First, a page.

As any fan of poetry will admit, Wordsworth is perhaps the central figure of poetry of the last two hundred years-- only Whitman contends with him in eminence. I love both (though I am partial to Keats!), and the fame of each is very just and in proportion with their merits.
Wordsworth is a musical poet, in that his verse flows with a beauty of language that has no rival I have yet encountered save perhaps Yeats or Shakespeare. Even the latter two, though better poets than Wordsworth overall in my opinion, fall slightly short of his music. I find many of his poems very easy to commit to memory, because of this quality:
She dwelt among th'untrodden ways
Beside the springs of Dove.
A maid whom there were none the praise
And very few to love.
A violet by a mossy stone
Half hidden from the eye--
Fair, as a star when only one
Is shining in the sky.
She lived unknown and few could know
When Lucy ceased to be;
But she is in her grave, and Oh!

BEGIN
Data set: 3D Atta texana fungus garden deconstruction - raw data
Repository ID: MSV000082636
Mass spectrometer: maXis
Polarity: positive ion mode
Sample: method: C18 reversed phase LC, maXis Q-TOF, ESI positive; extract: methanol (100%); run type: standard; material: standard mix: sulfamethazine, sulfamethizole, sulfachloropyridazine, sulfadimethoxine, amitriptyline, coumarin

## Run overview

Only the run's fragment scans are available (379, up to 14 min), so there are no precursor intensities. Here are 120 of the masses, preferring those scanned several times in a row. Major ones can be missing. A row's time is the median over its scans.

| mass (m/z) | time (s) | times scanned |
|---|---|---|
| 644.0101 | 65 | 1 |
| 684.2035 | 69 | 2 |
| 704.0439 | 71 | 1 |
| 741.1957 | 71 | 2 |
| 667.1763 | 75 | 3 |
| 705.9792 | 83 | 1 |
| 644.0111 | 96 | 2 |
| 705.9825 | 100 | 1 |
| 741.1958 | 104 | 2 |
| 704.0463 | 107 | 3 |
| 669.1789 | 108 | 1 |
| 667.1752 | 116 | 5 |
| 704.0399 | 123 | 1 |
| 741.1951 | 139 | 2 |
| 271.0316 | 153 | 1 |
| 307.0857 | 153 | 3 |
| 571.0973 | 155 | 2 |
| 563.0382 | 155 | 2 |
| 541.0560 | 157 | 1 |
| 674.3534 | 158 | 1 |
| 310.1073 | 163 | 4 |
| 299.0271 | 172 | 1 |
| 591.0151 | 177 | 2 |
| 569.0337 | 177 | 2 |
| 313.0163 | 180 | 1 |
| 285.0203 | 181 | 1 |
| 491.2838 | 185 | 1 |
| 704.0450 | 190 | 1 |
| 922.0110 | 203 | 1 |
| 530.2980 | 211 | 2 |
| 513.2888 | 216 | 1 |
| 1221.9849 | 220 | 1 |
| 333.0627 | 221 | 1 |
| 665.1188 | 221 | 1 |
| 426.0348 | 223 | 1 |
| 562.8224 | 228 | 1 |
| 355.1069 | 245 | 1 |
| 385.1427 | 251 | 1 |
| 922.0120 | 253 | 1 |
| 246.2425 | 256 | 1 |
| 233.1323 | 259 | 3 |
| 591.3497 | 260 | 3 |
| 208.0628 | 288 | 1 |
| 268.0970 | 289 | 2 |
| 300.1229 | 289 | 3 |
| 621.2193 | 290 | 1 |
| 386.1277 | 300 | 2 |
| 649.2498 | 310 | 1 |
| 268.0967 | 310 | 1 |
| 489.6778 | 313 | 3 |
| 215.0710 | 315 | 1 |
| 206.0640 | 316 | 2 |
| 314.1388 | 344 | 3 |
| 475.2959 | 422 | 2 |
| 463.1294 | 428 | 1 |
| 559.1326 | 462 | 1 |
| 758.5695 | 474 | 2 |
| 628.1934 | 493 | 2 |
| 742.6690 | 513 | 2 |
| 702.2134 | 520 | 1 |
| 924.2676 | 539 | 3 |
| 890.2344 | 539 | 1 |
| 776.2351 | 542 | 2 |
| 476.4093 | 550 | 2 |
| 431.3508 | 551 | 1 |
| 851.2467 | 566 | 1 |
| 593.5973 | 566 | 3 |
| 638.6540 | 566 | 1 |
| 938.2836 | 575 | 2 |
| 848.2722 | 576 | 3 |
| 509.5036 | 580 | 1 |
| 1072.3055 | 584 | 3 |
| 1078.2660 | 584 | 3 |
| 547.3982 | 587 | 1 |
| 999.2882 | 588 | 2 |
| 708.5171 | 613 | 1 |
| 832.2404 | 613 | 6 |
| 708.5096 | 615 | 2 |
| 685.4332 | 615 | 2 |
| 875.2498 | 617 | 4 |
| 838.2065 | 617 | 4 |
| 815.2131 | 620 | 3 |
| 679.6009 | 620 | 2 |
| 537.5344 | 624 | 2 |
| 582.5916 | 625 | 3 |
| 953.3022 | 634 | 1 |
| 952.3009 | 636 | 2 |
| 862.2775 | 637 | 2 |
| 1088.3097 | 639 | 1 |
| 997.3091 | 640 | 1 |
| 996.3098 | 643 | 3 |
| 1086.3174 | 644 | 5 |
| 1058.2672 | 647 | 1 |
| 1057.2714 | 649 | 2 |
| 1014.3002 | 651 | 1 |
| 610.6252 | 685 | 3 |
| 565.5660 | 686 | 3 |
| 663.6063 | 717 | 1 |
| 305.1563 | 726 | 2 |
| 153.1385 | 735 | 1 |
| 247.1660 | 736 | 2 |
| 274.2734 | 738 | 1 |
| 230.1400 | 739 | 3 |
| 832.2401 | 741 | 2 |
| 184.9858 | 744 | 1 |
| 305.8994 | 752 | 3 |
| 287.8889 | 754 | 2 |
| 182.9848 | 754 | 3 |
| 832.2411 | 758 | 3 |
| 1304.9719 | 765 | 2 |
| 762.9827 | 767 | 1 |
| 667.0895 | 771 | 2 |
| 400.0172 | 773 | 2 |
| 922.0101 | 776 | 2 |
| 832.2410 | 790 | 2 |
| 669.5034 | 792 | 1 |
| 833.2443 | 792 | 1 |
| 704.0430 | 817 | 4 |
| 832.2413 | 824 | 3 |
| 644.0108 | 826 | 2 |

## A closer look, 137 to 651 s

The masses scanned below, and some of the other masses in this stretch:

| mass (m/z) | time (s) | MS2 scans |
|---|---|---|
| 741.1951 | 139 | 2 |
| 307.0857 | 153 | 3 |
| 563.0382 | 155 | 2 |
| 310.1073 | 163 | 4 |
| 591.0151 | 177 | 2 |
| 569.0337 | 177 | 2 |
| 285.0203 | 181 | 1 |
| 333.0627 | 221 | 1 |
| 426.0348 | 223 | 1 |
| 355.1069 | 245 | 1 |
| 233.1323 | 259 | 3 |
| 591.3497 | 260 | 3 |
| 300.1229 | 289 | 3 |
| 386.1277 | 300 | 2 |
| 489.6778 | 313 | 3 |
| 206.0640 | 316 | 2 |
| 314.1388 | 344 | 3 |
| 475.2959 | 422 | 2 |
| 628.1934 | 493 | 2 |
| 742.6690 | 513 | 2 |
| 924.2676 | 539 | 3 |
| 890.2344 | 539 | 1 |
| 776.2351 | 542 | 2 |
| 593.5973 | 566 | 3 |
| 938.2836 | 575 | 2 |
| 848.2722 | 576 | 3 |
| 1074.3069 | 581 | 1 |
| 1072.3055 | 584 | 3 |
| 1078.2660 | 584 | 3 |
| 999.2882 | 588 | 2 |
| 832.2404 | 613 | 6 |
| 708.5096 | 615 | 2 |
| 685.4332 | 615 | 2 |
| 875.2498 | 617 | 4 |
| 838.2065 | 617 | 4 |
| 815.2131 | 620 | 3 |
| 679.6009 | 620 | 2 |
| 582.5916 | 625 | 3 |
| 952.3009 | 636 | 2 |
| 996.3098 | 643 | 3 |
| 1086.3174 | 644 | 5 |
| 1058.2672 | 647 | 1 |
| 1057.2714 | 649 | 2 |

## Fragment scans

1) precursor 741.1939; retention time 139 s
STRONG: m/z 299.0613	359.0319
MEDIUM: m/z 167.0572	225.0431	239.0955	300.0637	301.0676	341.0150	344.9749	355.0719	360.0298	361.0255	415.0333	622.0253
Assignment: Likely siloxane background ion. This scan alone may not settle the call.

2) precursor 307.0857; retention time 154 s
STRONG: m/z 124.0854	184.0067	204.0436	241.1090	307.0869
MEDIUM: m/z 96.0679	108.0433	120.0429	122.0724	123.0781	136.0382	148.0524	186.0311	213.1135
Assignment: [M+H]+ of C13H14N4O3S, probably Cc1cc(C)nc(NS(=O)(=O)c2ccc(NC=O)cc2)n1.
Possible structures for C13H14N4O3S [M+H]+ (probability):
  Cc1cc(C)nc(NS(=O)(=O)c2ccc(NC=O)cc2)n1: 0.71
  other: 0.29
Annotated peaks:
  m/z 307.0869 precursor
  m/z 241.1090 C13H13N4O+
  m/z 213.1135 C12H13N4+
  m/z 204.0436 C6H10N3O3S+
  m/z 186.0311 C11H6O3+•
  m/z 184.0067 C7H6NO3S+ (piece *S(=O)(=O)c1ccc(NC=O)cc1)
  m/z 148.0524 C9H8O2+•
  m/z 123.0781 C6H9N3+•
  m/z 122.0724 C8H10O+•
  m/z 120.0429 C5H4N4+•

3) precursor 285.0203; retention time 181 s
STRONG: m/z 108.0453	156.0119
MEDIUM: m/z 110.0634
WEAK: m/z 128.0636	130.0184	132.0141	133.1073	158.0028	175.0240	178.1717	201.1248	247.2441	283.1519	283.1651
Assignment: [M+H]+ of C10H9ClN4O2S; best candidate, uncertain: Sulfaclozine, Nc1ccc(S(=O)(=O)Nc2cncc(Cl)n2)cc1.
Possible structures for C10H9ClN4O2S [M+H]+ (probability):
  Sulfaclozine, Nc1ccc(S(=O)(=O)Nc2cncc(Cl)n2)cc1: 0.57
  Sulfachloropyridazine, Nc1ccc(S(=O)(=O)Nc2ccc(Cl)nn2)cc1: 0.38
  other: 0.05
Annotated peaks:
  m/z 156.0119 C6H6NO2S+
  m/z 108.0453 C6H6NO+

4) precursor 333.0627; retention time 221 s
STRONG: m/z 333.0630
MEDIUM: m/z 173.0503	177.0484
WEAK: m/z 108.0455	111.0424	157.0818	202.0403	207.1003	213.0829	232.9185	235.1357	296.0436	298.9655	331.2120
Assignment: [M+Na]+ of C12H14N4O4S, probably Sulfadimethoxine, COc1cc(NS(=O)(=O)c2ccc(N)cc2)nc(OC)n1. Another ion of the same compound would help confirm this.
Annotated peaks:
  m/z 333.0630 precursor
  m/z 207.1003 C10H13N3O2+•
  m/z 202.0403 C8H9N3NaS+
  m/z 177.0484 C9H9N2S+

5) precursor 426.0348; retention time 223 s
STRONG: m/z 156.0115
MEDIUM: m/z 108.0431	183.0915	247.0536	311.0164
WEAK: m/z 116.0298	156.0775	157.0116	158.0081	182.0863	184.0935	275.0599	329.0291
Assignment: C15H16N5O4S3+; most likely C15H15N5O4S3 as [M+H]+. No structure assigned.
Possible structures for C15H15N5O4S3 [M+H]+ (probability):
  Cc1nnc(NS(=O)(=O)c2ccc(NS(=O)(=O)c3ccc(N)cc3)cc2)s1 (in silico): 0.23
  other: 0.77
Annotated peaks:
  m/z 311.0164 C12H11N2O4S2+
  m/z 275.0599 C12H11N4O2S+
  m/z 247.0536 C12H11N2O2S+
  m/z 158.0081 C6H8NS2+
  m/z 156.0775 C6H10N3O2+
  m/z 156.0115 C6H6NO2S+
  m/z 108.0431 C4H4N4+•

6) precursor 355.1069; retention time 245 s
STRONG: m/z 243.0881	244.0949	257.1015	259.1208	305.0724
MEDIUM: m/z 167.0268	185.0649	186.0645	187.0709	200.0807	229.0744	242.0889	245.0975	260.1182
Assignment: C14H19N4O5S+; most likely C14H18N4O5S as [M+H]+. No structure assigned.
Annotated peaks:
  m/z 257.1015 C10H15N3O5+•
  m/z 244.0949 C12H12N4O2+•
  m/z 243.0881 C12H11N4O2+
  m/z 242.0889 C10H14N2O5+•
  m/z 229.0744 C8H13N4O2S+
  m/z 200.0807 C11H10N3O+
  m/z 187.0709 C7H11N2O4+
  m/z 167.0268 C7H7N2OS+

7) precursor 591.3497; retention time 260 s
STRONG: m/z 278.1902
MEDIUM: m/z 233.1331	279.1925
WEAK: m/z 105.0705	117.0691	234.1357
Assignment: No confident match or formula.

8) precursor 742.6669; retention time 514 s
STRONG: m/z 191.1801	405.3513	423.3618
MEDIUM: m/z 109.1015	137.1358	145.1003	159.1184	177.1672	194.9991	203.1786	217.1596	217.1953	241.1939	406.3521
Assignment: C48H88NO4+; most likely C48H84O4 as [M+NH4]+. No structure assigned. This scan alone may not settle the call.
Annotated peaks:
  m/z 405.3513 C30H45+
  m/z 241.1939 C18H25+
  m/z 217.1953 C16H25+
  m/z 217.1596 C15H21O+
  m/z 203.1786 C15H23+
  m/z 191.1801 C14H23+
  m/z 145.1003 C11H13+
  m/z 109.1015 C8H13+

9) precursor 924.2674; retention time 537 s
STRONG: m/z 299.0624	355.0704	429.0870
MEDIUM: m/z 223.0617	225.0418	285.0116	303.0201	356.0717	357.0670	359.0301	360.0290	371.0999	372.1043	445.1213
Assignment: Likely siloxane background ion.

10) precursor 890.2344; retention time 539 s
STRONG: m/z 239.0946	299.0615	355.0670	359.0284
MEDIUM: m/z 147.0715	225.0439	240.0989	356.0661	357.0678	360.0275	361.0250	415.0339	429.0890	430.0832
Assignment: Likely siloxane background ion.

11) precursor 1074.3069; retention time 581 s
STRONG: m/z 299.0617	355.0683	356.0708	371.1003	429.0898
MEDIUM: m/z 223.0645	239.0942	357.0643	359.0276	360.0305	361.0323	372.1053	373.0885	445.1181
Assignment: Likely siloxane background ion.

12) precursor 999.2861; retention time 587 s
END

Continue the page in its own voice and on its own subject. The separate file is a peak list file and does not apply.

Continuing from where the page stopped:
The difference to me.
That is from memory, and I memorized it almost effortlessly; I suspect most can do the same because this poem (one of Wordsworth's "Lucy Poems", some of the best in all literature!) has a certain rhythm and flow to it that makes it as easily committed to memory as song lyrics.
There is in Wordsworth's poems a wonderful depth of thought, as well; common themes include lost youth, nature, and the poet's own mind (Wordsworth was notoriously egotistical). I find him a sadder poet than others do-- many read him as almost superficial or happy and joyous in nature, but I think this is too simplistic, as his poems resonate with a certain loss and regretful inwardness that really reverberates in my mind.
He is commonly considered the greatest of the Romantics, a consensus with which I disagree. I prefer Keats and Blake (Coleridge might have been as good, had he written more!), but Wordsworth has been more of an influence on later poets than either, and I certainly do not shy from calling him among the greatest.